Free Project: Baby Quilt & Playmat

2 Oct 2009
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Bonus Web Project: Baby Quilt & Playmat
by Meg McElwee

This portable playmat, with the cushiony softness and natural water-repelling properties of the wool flannel backing is perfect for naptime. With a simple appliqué design overlay on cotton print and velveteen binding, it's the ideal modern baby quilt.

Guide to Full-Size Pattern PDF

  1. Download the PDF and save the file where you will find it easily. Once the pattern has downloaded, open the file and check that it has downloaded fully. The first page of the PDF is a layout drawing of the assembled tiles; use this as a guide while putting together the pieces of the pattern.
  2. Print the document as is, at 100%. DO NOT SCALE TO FIT and DO NOT CROP. The files are set up to be printed on letter-size paper (8 ½ x 11").
  3. To ensure that the pattern has printed at the correct scale, find the page containing the TEST SQUARE. The TEST SQUARE should be 2 x 2" (5 cm x 5 cm).
  4. To begin assembling the pattern, cut off or fold the margin on all sides of each page.

The pages are numbered in rows, so the first row of pages is numbered 1A, 1B, 1C, etc.  Line up the rows and match the dotted lines together so they overlap. Tape the pages together, using the illustrated guide to match each piece. Once complete, find your size, pin your pattern to the fabric, and follow the coordinating line to cut out or trace the pattern.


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Comments

lj2000 wrote
on 10 Jun 2010 11:26 PM

Is the file only 4 pages or am I missing something?

ehs wrote
on 11 Jun 2010 12:12 PM

The file seems to be complete at 4 pages. 

lj2000 wrote
on 14 Jun 2010 6:23 AM

Thanks ehs. Does this mean that the above instrustions are not relevant then? TIA.

ehs wrote
on 15 Jun 2010 8:27 PM

Hi lj2000,

I am just a reader of the magazine, like you. From what I can tell, the instructions above these comments are for printing out the pdf pattern for this item. I think they used generic instructions--the same they would use for a project that includes a pattern for a skirt, dress, etc. If this quilt project contained a pattern that needed to be printed out in the same scale for the measurements to work and then taped together, # 3 and #4 would make more sense. It seems the only piece you need to be concerned about is the template for the circles appliqué. All the other pieces are given as measurements in the instructions.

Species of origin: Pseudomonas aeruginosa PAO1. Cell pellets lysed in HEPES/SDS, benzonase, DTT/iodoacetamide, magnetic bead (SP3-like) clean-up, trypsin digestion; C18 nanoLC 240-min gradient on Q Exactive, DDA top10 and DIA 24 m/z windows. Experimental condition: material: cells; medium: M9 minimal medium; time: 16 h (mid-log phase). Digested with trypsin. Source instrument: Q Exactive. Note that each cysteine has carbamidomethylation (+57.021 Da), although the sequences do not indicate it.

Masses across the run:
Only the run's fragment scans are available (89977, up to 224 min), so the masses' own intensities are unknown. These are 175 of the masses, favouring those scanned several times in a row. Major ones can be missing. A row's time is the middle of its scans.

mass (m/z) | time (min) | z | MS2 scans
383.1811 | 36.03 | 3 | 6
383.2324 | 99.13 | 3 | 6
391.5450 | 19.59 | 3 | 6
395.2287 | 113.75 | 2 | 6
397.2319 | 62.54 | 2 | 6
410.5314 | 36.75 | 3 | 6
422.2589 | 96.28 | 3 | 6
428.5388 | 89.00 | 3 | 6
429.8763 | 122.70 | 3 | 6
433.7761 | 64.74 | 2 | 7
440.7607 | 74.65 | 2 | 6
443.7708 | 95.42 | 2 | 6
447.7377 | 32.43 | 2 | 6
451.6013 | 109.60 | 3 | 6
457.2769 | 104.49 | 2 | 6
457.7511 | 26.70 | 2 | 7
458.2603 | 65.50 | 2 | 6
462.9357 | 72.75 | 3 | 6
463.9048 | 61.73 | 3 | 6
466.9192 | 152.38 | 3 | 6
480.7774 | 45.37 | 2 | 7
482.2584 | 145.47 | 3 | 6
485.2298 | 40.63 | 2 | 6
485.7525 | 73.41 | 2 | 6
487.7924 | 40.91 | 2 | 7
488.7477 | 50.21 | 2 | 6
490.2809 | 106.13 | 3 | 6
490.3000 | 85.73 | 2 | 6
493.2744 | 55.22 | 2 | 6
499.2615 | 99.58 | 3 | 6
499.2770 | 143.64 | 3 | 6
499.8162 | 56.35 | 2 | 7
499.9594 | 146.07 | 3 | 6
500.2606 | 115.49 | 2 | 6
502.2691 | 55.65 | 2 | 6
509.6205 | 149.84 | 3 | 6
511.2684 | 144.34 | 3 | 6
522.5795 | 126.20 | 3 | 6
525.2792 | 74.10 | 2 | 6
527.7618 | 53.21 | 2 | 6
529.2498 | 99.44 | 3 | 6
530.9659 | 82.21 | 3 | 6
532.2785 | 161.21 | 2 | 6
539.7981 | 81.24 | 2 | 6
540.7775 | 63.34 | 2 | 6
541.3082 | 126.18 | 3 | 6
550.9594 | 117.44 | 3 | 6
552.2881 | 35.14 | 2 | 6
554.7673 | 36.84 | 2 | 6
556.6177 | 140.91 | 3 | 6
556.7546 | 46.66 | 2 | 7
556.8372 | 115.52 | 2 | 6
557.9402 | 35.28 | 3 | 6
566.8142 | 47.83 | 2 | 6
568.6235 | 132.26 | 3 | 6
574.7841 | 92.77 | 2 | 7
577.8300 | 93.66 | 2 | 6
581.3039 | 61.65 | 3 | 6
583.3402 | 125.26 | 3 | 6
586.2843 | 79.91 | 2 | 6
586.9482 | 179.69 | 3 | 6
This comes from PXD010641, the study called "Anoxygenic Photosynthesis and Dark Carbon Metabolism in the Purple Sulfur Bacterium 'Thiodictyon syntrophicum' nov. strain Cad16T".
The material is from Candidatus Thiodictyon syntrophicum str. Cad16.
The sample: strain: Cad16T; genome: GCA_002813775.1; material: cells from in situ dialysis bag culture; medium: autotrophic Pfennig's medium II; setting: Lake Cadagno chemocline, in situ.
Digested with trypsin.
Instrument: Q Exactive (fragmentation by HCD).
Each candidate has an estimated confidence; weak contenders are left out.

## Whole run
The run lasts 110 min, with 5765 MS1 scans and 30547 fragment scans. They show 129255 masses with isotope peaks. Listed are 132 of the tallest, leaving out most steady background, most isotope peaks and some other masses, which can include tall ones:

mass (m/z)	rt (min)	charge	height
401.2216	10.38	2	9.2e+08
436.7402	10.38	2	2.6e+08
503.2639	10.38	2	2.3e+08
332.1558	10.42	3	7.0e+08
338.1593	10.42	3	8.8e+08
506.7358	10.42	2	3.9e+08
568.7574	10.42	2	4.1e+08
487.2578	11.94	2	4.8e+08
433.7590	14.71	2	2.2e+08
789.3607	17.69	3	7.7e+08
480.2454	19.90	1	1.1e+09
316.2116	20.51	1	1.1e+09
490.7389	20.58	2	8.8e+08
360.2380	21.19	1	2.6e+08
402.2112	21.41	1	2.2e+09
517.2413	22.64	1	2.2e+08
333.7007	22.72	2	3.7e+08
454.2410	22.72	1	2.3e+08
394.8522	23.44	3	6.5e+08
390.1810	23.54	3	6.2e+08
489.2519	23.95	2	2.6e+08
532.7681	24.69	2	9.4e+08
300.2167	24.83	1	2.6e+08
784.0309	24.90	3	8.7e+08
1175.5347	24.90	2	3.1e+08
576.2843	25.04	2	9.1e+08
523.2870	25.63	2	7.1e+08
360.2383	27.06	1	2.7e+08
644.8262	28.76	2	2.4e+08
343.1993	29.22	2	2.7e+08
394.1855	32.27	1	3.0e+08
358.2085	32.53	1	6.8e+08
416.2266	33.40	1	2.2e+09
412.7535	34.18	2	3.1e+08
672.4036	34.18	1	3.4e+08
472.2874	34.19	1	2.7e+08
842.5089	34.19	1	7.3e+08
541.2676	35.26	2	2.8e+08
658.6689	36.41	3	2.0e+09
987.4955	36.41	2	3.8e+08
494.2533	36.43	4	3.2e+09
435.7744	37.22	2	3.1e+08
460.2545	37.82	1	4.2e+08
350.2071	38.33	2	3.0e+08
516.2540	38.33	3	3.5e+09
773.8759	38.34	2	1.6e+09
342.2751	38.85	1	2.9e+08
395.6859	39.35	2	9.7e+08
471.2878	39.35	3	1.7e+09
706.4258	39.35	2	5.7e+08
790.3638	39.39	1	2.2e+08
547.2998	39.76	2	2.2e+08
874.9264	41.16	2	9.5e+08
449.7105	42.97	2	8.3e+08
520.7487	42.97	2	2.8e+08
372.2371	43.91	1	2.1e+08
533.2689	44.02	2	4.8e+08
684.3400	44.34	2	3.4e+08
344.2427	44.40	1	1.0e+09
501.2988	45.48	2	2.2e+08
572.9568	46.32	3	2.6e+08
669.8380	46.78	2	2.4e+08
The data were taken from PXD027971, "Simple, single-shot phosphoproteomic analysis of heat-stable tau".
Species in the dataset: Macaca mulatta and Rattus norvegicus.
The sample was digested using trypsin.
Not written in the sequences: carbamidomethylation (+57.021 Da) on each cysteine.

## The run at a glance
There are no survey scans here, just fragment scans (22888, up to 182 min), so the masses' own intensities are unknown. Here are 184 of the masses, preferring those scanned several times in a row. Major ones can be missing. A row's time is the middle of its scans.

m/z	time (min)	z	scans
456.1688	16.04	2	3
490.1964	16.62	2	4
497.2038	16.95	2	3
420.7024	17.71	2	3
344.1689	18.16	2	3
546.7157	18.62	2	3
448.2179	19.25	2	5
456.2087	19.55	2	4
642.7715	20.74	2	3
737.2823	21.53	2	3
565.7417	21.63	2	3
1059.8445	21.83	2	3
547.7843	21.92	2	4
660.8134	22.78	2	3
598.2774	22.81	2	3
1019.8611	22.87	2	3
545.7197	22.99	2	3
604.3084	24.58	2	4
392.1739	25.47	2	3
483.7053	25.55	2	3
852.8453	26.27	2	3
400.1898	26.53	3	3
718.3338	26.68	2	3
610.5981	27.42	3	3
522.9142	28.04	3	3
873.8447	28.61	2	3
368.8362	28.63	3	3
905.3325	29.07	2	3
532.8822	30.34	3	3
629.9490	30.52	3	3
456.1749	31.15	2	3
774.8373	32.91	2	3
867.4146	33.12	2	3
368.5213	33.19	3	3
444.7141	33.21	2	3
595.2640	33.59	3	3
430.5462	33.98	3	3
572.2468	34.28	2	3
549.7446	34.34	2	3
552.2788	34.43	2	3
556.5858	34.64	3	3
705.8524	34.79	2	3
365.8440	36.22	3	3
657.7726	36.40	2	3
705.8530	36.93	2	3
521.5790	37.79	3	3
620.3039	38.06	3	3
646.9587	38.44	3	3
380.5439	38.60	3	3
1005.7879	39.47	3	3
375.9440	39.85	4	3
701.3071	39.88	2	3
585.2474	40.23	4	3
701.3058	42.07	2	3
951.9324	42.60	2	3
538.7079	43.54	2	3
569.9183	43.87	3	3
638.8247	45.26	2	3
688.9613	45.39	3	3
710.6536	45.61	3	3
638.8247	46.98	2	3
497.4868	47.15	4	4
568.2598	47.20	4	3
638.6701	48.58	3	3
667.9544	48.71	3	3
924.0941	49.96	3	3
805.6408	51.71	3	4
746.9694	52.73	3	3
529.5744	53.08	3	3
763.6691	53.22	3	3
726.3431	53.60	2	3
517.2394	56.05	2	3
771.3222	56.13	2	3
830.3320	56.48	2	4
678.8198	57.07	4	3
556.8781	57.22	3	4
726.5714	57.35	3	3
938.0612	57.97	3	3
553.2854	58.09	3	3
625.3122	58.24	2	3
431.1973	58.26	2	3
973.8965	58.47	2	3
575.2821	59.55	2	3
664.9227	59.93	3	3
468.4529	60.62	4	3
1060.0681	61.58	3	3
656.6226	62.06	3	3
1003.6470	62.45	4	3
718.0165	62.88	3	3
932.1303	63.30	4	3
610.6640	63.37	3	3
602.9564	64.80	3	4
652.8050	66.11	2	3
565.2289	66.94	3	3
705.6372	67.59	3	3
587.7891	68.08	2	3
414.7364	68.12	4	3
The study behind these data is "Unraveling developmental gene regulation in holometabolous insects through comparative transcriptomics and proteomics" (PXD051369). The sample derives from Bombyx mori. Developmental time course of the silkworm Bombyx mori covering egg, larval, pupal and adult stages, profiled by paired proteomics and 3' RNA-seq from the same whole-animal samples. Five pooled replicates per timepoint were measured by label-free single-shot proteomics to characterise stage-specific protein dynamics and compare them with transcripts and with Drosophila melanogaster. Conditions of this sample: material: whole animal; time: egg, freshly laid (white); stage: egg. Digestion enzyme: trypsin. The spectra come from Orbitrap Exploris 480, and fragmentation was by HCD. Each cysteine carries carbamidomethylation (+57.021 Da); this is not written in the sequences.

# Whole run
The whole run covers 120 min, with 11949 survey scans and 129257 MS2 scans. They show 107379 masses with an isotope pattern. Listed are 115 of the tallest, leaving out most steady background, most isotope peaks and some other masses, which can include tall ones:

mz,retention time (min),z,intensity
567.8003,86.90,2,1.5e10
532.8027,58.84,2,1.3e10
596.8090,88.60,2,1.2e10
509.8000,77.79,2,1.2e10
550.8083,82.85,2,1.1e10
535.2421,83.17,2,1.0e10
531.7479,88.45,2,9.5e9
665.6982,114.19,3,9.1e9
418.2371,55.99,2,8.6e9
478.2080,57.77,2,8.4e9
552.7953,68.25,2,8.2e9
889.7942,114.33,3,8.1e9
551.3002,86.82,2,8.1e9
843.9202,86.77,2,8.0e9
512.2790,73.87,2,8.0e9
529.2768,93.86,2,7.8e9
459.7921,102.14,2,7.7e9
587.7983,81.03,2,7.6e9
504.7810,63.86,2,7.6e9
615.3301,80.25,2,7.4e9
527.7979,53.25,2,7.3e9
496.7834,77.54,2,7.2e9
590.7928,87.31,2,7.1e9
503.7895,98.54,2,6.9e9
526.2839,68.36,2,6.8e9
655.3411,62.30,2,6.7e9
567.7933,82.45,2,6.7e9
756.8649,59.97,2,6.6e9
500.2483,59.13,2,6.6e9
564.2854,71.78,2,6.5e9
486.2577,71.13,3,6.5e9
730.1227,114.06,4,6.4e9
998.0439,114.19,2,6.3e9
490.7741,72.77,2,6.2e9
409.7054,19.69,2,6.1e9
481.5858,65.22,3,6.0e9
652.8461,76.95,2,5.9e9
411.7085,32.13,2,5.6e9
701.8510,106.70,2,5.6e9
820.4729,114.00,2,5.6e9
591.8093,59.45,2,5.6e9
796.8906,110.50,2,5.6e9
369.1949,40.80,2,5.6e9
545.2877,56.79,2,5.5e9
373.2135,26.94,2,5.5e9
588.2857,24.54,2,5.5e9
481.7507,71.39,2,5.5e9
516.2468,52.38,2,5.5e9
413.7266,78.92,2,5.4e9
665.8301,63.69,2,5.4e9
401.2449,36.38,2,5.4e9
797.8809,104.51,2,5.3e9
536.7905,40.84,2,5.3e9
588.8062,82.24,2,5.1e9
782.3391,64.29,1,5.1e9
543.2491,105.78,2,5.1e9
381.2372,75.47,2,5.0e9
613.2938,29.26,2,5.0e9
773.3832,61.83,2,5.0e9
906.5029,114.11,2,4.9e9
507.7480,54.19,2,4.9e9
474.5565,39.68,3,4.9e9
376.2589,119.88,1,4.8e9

Just follow #2 and things should print out correctly for the circle pieces. I didn't see any sort of "test square" to check that your printer is doing the right thing. I don't think it would effect the look much if it was very slightly off...

mamaspark wrote
on 11 Mar 2014 2:33 PM

I make a chenille blanket as my "go to" baby gift.  I have a tutorial on my blog that can be found here: 

 

http://mamaspark.blogspot.com/2011/12/how-to-make-chenille-blanket-tutorial.html

 

They are quick to make and babies LOVE how tactile they are!

PATTYHAALA wrote
on 12 Mar 2014 12:46 PM

You might also add not to use minky to make a rag baby quilt.  It is a big choking hazard.  Baby's put everything in their mouths.  I know someone who did that and brought it to show and tell and the fuzz was flying all over when when she pulled it out of the bag to show.  Minky is great for quilts but the raw edges need to be enclosed in a seam and to the inside of the quilt.